Equality group inspires push for same-sex marriage at Pyramid Scheme

Matt Oberski

This year, ten states have passed laws legalizing same-sex marriage, and a local equality group is pushing to make Michigan one of the next to consider it on the November 2014 ballot.

Marriage Michigan PAC, co-founded by Grand Valley State University graduate student Chris Surfus, was looking for volunteers and supporters of their marriage-rights during the Feb. 16 fundraising event, “Marry the Night: A Benefit for Marriage Equality.”

Held at the Pyramid Scheme in downtown Grand Rapids, the event was one of the first fundraisers to benefit Marriage Michigan, while gaining support for their cause.
“We had 313 people come out, we signed up about 30 or 40 volunteers and we did very well,” Surfus said.

Daylylah Desmond, a local performer crowned Miss Rumors Professional and Miss Michigan FFI, hosted the evening, which featured a 2-hour drag show, live music from local bands, a date auction and several speeches by Marriage Michigan members.

Desmond is known throughout the Grand Rapids gay community and loves performing, which she’s been doing since 2002.

“When I have those lights on me, and I have that big hair and the fancy jewelry and costumes and stuff on me, it’s just like, I’m there to put a smile on your face, I’m there to take your worries away,” Desmond said. “I just love it, and that’s probably why I do it to this day…it’s nice being known for being who you are.”

Desmond said the movement for marriage equality’s strength in West Michigan was visible Saturday night.

“I think it gave people the wake-up call that it’s like… we’re all here, why?” Desmond said. “Because we want to love, and we want to be loved. It’s just ridiculous to me that we don’t have equal rights. I do see it happening for Michigan. I do.”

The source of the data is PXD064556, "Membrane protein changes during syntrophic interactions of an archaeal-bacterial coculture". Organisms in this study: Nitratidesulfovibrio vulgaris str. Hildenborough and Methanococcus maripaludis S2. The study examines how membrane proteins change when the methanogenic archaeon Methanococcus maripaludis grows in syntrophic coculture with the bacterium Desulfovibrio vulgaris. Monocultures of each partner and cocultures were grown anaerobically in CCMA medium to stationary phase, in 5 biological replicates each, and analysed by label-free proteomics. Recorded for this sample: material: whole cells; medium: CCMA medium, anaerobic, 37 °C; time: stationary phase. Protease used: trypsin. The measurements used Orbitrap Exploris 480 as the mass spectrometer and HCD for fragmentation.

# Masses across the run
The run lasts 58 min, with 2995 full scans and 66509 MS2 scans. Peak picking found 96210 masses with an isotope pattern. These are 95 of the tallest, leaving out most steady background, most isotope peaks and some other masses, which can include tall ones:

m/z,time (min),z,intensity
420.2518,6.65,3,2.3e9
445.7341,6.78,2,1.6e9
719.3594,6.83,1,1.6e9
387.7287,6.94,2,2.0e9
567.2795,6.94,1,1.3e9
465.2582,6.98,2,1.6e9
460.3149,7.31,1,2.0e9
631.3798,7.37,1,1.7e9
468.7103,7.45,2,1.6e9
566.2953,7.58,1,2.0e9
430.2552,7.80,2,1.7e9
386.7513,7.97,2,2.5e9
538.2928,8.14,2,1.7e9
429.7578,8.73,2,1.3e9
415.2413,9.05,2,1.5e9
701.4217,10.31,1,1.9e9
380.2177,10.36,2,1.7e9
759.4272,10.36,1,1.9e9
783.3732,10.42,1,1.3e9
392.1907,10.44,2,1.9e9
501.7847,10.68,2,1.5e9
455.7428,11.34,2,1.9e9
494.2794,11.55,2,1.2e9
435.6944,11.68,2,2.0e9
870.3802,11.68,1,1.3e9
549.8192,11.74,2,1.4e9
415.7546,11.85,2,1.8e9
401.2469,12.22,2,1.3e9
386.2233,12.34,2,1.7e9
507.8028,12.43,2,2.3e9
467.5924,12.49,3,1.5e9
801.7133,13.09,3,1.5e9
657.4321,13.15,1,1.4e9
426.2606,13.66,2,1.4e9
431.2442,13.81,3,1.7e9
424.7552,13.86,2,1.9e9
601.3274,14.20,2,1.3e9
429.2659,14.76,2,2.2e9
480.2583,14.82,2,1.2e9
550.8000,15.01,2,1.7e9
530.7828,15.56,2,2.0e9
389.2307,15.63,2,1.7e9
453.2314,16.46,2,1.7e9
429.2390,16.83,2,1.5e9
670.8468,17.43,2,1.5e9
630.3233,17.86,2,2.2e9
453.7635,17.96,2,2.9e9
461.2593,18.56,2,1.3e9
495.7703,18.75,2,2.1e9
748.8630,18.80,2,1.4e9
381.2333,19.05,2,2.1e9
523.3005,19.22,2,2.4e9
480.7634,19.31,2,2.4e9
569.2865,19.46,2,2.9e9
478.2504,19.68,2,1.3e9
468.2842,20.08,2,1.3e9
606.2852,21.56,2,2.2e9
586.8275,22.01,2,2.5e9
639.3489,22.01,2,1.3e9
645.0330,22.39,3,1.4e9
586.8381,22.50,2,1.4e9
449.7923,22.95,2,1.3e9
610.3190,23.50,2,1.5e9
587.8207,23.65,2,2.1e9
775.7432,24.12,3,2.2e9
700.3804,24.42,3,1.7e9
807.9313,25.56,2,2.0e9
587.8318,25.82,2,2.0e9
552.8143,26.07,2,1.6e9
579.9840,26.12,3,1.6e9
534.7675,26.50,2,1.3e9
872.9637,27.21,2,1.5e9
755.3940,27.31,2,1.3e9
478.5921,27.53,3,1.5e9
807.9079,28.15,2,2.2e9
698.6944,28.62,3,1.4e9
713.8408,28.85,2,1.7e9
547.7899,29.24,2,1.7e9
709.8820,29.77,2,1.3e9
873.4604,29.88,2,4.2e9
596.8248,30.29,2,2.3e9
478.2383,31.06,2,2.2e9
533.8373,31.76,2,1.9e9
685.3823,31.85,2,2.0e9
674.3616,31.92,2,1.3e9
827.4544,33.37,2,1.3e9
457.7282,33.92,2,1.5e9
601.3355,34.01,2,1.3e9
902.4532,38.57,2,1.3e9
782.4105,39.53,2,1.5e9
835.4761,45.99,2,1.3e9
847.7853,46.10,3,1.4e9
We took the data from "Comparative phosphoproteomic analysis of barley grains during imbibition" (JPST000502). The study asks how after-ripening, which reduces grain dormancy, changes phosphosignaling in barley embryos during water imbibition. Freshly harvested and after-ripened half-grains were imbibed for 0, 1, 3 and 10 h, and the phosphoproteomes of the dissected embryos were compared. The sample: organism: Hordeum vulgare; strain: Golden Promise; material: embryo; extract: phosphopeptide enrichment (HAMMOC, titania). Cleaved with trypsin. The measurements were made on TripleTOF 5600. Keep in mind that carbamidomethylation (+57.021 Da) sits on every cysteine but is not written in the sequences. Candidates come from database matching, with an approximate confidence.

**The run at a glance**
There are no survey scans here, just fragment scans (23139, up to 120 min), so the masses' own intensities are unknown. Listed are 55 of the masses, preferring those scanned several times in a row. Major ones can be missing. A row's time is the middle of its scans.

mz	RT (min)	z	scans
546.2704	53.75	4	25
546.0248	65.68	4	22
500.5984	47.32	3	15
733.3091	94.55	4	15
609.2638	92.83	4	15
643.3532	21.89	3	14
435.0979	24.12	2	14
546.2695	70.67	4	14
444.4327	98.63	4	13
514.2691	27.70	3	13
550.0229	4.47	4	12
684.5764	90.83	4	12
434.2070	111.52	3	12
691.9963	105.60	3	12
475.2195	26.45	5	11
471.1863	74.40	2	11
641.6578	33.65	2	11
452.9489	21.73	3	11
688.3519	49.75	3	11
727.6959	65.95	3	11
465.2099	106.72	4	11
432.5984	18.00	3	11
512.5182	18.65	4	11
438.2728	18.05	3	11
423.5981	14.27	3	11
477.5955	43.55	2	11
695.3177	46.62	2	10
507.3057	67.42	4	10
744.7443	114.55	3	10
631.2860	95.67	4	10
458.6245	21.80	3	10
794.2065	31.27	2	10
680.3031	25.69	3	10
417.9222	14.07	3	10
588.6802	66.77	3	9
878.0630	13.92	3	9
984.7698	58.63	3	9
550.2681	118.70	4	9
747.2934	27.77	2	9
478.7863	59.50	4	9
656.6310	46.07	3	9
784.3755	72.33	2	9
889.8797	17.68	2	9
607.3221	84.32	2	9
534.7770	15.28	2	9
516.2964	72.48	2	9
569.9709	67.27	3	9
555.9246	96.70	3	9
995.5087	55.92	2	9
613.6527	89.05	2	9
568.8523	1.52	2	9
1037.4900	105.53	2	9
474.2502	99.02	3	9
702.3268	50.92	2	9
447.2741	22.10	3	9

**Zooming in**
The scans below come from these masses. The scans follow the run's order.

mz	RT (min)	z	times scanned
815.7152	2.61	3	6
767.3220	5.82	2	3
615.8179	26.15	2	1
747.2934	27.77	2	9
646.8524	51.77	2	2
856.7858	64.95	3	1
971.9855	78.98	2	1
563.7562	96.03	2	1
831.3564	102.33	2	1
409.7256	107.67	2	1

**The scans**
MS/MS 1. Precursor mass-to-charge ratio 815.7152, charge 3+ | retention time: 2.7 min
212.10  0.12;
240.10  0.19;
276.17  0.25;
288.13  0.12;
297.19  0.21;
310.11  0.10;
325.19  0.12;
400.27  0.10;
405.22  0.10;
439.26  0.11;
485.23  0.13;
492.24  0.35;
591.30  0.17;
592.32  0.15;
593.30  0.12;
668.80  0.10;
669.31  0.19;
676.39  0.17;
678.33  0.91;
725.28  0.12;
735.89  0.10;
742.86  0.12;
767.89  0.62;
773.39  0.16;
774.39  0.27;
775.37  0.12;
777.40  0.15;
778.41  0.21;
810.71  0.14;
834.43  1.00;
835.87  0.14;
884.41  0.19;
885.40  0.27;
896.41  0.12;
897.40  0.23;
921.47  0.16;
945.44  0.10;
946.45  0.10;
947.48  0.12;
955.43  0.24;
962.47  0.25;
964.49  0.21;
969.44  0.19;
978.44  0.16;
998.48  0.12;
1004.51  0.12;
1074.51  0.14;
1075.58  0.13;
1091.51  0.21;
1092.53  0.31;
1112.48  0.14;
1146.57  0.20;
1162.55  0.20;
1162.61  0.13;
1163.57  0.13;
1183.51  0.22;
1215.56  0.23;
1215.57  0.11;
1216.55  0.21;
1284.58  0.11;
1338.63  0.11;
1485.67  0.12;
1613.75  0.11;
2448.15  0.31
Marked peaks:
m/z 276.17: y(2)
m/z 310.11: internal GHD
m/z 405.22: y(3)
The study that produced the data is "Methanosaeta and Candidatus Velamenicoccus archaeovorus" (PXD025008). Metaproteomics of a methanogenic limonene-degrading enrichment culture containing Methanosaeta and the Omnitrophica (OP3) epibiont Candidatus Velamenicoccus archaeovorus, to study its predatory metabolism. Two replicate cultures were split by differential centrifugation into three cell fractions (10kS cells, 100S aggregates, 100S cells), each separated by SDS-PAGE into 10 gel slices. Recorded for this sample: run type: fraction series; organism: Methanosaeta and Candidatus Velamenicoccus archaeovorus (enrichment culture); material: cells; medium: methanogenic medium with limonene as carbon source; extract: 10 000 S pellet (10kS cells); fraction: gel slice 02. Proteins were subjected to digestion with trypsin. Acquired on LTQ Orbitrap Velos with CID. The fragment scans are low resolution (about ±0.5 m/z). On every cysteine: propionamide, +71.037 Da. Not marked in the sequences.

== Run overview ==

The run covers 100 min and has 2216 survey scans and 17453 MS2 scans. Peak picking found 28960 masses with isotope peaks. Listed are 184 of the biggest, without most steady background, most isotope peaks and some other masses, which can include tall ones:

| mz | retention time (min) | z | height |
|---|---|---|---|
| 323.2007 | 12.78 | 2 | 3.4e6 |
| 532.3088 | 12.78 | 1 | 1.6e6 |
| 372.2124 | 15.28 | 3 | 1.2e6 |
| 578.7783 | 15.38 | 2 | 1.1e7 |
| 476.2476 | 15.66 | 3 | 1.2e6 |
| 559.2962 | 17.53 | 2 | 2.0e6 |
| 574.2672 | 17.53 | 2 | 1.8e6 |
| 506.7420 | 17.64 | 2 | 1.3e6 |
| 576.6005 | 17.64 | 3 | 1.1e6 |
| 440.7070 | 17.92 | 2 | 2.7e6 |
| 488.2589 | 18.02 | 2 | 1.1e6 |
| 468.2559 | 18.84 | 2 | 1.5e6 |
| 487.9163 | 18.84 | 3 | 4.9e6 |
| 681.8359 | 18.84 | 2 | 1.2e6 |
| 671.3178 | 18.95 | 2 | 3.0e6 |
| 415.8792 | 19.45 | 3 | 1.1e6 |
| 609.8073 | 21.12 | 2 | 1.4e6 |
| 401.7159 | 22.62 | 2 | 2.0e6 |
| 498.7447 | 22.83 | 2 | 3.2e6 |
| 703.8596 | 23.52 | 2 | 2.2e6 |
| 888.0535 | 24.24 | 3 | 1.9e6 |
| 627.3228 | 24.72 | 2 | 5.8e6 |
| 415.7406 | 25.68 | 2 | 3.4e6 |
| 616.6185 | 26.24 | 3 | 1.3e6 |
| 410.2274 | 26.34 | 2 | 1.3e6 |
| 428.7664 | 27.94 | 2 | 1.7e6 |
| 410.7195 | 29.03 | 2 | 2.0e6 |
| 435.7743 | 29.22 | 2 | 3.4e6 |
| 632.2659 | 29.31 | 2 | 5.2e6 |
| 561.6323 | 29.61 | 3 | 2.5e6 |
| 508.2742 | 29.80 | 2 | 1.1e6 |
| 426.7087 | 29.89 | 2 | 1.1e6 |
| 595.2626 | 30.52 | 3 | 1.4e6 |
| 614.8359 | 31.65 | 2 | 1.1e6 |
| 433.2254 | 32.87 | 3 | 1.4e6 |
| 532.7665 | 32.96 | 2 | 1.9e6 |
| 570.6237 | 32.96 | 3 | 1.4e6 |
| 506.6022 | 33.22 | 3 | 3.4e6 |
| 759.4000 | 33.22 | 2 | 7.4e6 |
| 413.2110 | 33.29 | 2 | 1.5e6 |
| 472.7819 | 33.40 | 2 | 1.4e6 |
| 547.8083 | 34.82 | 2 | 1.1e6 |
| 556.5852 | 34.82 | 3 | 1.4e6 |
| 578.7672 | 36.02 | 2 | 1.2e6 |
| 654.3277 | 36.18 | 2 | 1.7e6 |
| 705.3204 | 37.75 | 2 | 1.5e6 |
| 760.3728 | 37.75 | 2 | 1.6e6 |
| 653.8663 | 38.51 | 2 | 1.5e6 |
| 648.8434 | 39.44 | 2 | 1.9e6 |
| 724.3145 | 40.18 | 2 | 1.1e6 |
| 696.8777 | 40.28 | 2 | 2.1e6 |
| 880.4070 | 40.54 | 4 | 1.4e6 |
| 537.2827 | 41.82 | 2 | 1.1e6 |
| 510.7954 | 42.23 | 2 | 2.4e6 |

Colette Sequin Beighley, director of the LGBT Resource Center at GVSU, said the center tries to coordinate with equality groups both state and nationwide to bring to light the rights that many members of the LGBT community don’t have.

“By making these imperative protections a reality, we can protect the jobs and living arrangements of tens of thousands of LGBT people in our state,” Beighley said. “This type of progress would impact the lives of many more people and must be the priority.”

The first step before legalizing gay marriage is to educate Michiganders about the lack of rights, Beighley said, and to “amend Michigan’s Elliott-Larsen Civil Rights Act to include protections based on sexual orientation and gender identity, expression.”

Marriage Michigan is hosting its next event at the Reconciliation Metropolitan Community Church in Grand Rapids with mayor George Heartwell as a guest speaker. The Marriage Equality Coalition Meeting will focus on where equality groups across the state are now, and where they want to be in the near future.

For more information on the move toward marriage equality, or to get involved with Marriage Michigan, contact the LGBT Resource Center at [email protected] or go to www.marriagemi.org.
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